Ambitious Yvette Cooper leads attack on Coalition over police cuts

 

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Indy Politics

Yvette Cooper refused to be drawn on her leadership ambitions after she established herself as the Labour Party's conference darling with a stinging attack on the Coalition's plans to cut police budgets.

The shadow Home Secretary, who yesterday topped a Shadow Cabinet popularity poll among activists, is emerging as the heir to the Labour leadership. Her husband, shadow Chancellor Ed Balls, suggested at the weekend that he could step aside for her in any future contest.

Asked whether she would ever stand for the leadership, Ms Cooper told BBC Radio 4 yesterday: "It is not part of my plans, it is not part of anybody else's plans. Ed is doing a good job and I think we had a great response to his speech."

Pressed that she was not ruling out ever becoming leader, she replied: "It is just not what I expect to happen. It is not where we are going."

Ms Cooper was urged by several MPs to put herself forward to succeed Gordon Brown last year, but decided to stand aside to allow Mr Balls to contest the election. She told friends that it would be impossible given that she had three young children. Her popularity among colleagues was underlined after she came first in elections last year to the Shadow Cabinet.

Ms Cooper won a standing ovation from the Liverpool conference yesterday for a speech dominated by an attack on the Government's decision to cut police budgets by 20 per cent.

She said Labour would have limited savings to 12 per cent, amounting to £1bn over the course of a parliament rather than £2bn planned by the Government. She accused ministers of cutting "too far, too fast", adding that it was "communities that are paying the price".

She told delegates: "We see a British Prime Minister, a Tory Prime Minister, handing P45s to crime fighting heroes. He shouldn't be sacking the police, he should be backing the police."

Ms Cooper argued that last month's riots across many major UK cities – when the Government made "breathless promises" to send in the Army – highlighted the folly of the planned cuts. "Troops on the streets of Britain. Prime Minister, you don't need to bring in the Army if you have enough police," she said to applause.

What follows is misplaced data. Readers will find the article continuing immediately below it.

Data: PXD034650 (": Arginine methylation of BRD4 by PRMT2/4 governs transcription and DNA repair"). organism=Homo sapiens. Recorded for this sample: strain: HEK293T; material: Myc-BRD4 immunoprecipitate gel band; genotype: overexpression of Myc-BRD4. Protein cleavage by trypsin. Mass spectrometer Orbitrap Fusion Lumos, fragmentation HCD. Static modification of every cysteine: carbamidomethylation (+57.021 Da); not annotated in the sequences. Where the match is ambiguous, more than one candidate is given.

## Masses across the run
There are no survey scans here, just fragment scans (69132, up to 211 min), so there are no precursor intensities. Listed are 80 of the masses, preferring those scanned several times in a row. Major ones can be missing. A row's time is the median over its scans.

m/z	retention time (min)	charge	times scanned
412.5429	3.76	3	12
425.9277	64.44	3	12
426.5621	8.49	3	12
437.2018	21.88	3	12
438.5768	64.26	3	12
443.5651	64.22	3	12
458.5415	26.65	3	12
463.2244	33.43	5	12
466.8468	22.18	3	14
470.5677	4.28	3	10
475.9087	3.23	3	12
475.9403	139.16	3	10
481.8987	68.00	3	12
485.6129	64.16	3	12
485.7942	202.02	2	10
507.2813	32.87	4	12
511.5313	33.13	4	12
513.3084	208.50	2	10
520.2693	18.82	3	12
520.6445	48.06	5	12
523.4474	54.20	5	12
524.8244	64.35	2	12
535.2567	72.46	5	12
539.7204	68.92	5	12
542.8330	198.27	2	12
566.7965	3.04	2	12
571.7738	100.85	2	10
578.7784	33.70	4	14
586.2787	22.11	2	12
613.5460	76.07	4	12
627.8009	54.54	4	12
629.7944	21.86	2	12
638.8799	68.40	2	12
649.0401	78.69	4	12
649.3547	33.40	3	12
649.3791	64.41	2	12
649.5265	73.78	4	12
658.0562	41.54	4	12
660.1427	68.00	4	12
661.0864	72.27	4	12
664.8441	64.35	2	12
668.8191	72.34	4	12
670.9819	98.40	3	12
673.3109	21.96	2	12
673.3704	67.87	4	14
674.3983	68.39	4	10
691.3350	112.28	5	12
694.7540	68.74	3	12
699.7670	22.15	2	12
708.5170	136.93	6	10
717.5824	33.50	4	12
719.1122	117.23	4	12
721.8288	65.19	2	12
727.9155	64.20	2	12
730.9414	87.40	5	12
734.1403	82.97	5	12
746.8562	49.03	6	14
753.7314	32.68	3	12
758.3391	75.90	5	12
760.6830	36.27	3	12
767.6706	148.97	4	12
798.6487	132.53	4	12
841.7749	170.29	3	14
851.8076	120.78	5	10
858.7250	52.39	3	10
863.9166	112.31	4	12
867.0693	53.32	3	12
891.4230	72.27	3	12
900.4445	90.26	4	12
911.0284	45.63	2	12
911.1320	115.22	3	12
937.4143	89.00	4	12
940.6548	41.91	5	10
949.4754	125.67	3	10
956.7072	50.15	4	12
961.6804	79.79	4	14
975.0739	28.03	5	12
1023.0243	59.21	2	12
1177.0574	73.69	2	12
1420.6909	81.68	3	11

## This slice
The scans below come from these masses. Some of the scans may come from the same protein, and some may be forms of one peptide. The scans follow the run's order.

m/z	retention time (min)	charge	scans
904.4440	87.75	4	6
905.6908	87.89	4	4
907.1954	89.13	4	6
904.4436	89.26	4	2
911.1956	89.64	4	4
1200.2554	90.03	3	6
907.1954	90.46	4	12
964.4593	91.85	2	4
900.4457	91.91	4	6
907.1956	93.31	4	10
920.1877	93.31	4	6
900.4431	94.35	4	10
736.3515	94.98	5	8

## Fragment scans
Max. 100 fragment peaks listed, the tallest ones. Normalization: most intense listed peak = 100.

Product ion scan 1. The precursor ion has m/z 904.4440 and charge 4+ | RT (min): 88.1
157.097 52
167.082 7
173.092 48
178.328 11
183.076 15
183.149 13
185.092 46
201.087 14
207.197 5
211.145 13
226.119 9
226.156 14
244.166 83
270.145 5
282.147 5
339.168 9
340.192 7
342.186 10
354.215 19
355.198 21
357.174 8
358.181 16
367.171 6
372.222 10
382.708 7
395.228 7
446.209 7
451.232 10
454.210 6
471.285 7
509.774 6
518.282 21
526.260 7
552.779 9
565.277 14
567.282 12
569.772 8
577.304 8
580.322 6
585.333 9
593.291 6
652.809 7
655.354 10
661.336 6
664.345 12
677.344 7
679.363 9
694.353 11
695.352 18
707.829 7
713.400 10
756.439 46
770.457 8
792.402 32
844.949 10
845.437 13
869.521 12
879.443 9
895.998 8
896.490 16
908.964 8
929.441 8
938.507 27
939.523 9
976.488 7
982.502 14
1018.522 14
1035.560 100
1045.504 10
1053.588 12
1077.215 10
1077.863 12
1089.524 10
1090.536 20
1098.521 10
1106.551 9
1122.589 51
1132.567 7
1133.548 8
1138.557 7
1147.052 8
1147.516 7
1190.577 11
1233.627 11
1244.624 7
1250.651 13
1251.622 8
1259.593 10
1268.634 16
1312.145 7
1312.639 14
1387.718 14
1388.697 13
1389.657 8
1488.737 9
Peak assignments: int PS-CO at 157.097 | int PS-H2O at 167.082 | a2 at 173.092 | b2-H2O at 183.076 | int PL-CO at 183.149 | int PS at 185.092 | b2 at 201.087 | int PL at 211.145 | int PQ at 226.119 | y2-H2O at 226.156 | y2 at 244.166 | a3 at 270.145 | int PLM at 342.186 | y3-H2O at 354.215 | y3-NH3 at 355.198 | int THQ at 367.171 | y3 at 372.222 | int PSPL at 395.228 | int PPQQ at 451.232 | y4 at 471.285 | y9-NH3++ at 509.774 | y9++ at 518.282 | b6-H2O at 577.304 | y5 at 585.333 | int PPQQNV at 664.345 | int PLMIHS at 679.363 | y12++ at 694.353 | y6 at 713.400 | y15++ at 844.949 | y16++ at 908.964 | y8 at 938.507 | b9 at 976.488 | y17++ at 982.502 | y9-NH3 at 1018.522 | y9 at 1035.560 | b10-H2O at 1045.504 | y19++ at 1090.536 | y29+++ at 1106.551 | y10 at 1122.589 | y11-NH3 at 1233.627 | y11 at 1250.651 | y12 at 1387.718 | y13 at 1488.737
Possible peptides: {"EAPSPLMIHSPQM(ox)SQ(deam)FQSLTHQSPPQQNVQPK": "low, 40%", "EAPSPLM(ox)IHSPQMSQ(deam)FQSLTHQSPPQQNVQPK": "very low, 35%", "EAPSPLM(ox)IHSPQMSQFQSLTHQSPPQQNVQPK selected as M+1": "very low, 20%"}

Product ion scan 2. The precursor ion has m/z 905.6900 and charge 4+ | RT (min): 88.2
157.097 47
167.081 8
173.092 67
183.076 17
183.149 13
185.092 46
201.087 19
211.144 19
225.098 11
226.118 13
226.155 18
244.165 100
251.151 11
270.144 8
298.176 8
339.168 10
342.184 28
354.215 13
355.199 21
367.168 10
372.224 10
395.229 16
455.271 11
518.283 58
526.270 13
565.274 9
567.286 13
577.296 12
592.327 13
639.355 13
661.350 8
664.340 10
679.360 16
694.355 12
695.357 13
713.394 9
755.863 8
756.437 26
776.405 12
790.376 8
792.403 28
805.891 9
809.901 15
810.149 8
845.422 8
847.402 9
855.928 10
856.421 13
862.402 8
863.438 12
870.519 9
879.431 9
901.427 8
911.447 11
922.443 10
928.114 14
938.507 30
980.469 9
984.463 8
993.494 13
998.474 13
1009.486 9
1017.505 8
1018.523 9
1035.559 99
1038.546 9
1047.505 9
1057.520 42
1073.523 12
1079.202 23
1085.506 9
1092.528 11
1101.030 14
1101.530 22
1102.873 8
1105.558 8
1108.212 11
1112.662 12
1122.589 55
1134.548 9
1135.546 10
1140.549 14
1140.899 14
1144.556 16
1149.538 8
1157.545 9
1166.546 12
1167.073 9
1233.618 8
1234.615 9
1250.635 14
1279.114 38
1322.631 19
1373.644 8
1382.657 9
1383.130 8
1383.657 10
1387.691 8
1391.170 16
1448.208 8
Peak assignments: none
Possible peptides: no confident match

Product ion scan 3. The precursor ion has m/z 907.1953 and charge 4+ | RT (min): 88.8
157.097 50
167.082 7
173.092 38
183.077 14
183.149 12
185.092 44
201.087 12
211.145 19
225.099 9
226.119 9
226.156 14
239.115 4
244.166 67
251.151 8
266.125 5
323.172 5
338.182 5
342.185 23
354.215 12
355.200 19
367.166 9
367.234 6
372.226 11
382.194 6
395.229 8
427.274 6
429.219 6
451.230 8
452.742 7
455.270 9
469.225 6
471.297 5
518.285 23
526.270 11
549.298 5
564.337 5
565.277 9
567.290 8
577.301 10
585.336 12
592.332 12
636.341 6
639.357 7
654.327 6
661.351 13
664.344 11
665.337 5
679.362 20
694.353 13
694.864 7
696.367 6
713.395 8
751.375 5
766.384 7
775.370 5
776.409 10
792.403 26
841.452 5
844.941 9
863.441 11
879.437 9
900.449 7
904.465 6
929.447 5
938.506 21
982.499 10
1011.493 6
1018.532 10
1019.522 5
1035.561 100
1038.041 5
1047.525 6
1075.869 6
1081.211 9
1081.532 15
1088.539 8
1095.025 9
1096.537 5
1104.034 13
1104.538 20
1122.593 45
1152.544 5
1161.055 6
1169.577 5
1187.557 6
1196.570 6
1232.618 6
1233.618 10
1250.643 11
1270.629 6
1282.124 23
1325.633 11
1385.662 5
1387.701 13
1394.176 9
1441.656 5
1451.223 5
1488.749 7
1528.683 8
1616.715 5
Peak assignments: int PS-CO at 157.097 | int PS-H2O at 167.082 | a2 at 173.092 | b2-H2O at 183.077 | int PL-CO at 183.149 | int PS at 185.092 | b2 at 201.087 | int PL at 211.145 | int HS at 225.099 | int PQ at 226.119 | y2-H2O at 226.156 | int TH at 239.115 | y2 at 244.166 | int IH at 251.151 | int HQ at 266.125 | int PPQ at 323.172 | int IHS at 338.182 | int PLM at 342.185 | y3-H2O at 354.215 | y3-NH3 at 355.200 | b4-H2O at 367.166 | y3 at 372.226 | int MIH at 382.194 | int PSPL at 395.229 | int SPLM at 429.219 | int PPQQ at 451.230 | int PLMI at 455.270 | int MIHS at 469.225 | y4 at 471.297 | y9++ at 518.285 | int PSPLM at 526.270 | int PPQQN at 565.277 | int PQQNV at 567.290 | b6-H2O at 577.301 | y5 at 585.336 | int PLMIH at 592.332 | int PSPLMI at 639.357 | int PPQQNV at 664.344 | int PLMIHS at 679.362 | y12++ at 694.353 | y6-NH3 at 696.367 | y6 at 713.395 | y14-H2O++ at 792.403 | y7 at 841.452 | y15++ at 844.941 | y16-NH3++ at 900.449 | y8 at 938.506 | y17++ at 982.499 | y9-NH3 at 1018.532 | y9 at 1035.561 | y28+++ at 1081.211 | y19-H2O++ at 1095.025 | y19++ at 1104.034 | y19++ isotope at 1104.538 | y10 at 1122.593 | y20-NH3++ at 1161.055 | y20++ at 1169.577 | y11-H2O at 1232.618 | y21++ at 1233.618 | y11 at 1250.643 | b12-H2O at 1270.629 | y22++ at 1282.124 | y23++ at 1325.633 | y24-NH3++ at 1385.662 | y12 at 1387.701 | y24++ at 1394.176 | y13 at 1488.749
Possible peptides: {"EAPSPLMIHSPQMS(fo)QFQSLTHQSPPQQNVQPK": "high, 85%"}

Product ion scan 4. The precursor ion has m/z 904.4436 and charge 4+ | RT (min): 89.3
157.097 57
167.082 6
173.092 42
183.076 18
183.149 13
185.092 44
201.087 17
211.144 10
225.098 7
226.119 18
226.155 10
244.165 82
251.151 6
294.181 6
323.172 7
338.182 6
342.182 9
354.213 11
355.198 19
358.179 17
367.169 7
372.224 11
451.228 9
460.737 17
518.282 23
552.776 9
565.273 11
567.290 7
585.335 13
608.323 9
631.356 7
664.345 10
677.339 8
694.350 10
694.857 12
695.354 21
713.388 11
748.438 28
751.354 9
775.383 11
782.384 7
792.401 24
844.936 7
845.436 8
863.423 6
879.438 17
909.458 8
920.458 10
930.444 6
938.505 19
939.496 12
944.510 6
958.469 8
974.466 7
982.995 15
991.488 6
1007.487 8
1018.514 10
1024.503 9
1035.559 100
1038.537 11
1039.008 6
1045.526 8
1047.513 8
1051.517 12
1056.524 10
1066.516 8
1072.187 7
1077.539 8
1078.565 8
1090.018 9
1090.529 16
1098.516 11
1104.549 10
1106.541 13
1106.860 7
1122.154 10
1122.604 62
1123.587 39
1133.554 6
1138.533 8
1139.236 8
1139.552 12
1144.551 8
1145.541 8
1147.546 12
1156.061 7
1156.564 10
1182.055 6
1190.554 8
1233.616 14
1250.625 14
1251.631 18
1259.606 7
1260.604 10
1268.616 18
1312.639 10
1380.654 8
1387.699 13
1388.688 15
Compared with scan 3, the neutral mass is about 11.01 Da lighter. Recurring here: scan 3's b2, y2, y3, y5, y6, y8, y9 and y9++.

Ms Cooper urged ministers to abandon proposals to hold elections for police commissioners next autumn at a reported cost of more than £100m.

"This is the year when the eyes of the world are upon us, our great Olympic opportunity. But we cannot have a repeat of this summer's shameful violence and disorder. So the Government should rethink, they should stop the plans for over 40 crime chiefs."

Ms Cooper argued that crime fell under the last Labour government, but had risen under previous Conservative administrations. "Tories in government do not cut crime. In the end, they just don't believe in the things you need to do, they don't believe in active government, they don't believe in strengthening society."

She denounced plans to cut the number of records held on the DNA database – a step, she said, which would destroy the genetic material of 17,000 suspected rapists – and accused the Government of "watering down" anti-terror measures.

But she admitted that the last government had been wrong to press for 90-day, and then 42-day, detention without charge for terror suspects and that it should have done more on immigration.

Why is she suddenly so northern?

Commentators were quick to pick up on the mysterious northern accent Yvette Cooper used during her speech. The Hampshire-raised, Oxford-educated MP represents the Normanton, Pontefract and Castleford constituency, a collection of former coalmining towns in Yorkshire.

Dr Peter French, an expert in forensic voice analysis, said the phenomenon was increasingly common among politicians. "People routinely change their accents. It depends who you're going to talk to – you've got to make yourself acceptable to your audience," he said.

"Some people do it quite unconsciously – it helps them empathise with their audience and more importantly, draw the audience into empathising with them. Politicians tend to change consciously. There's a general move towards regional pronunciation. But if a politician does it would have to be done over time, or else the newshounds would notice it."

James Waterson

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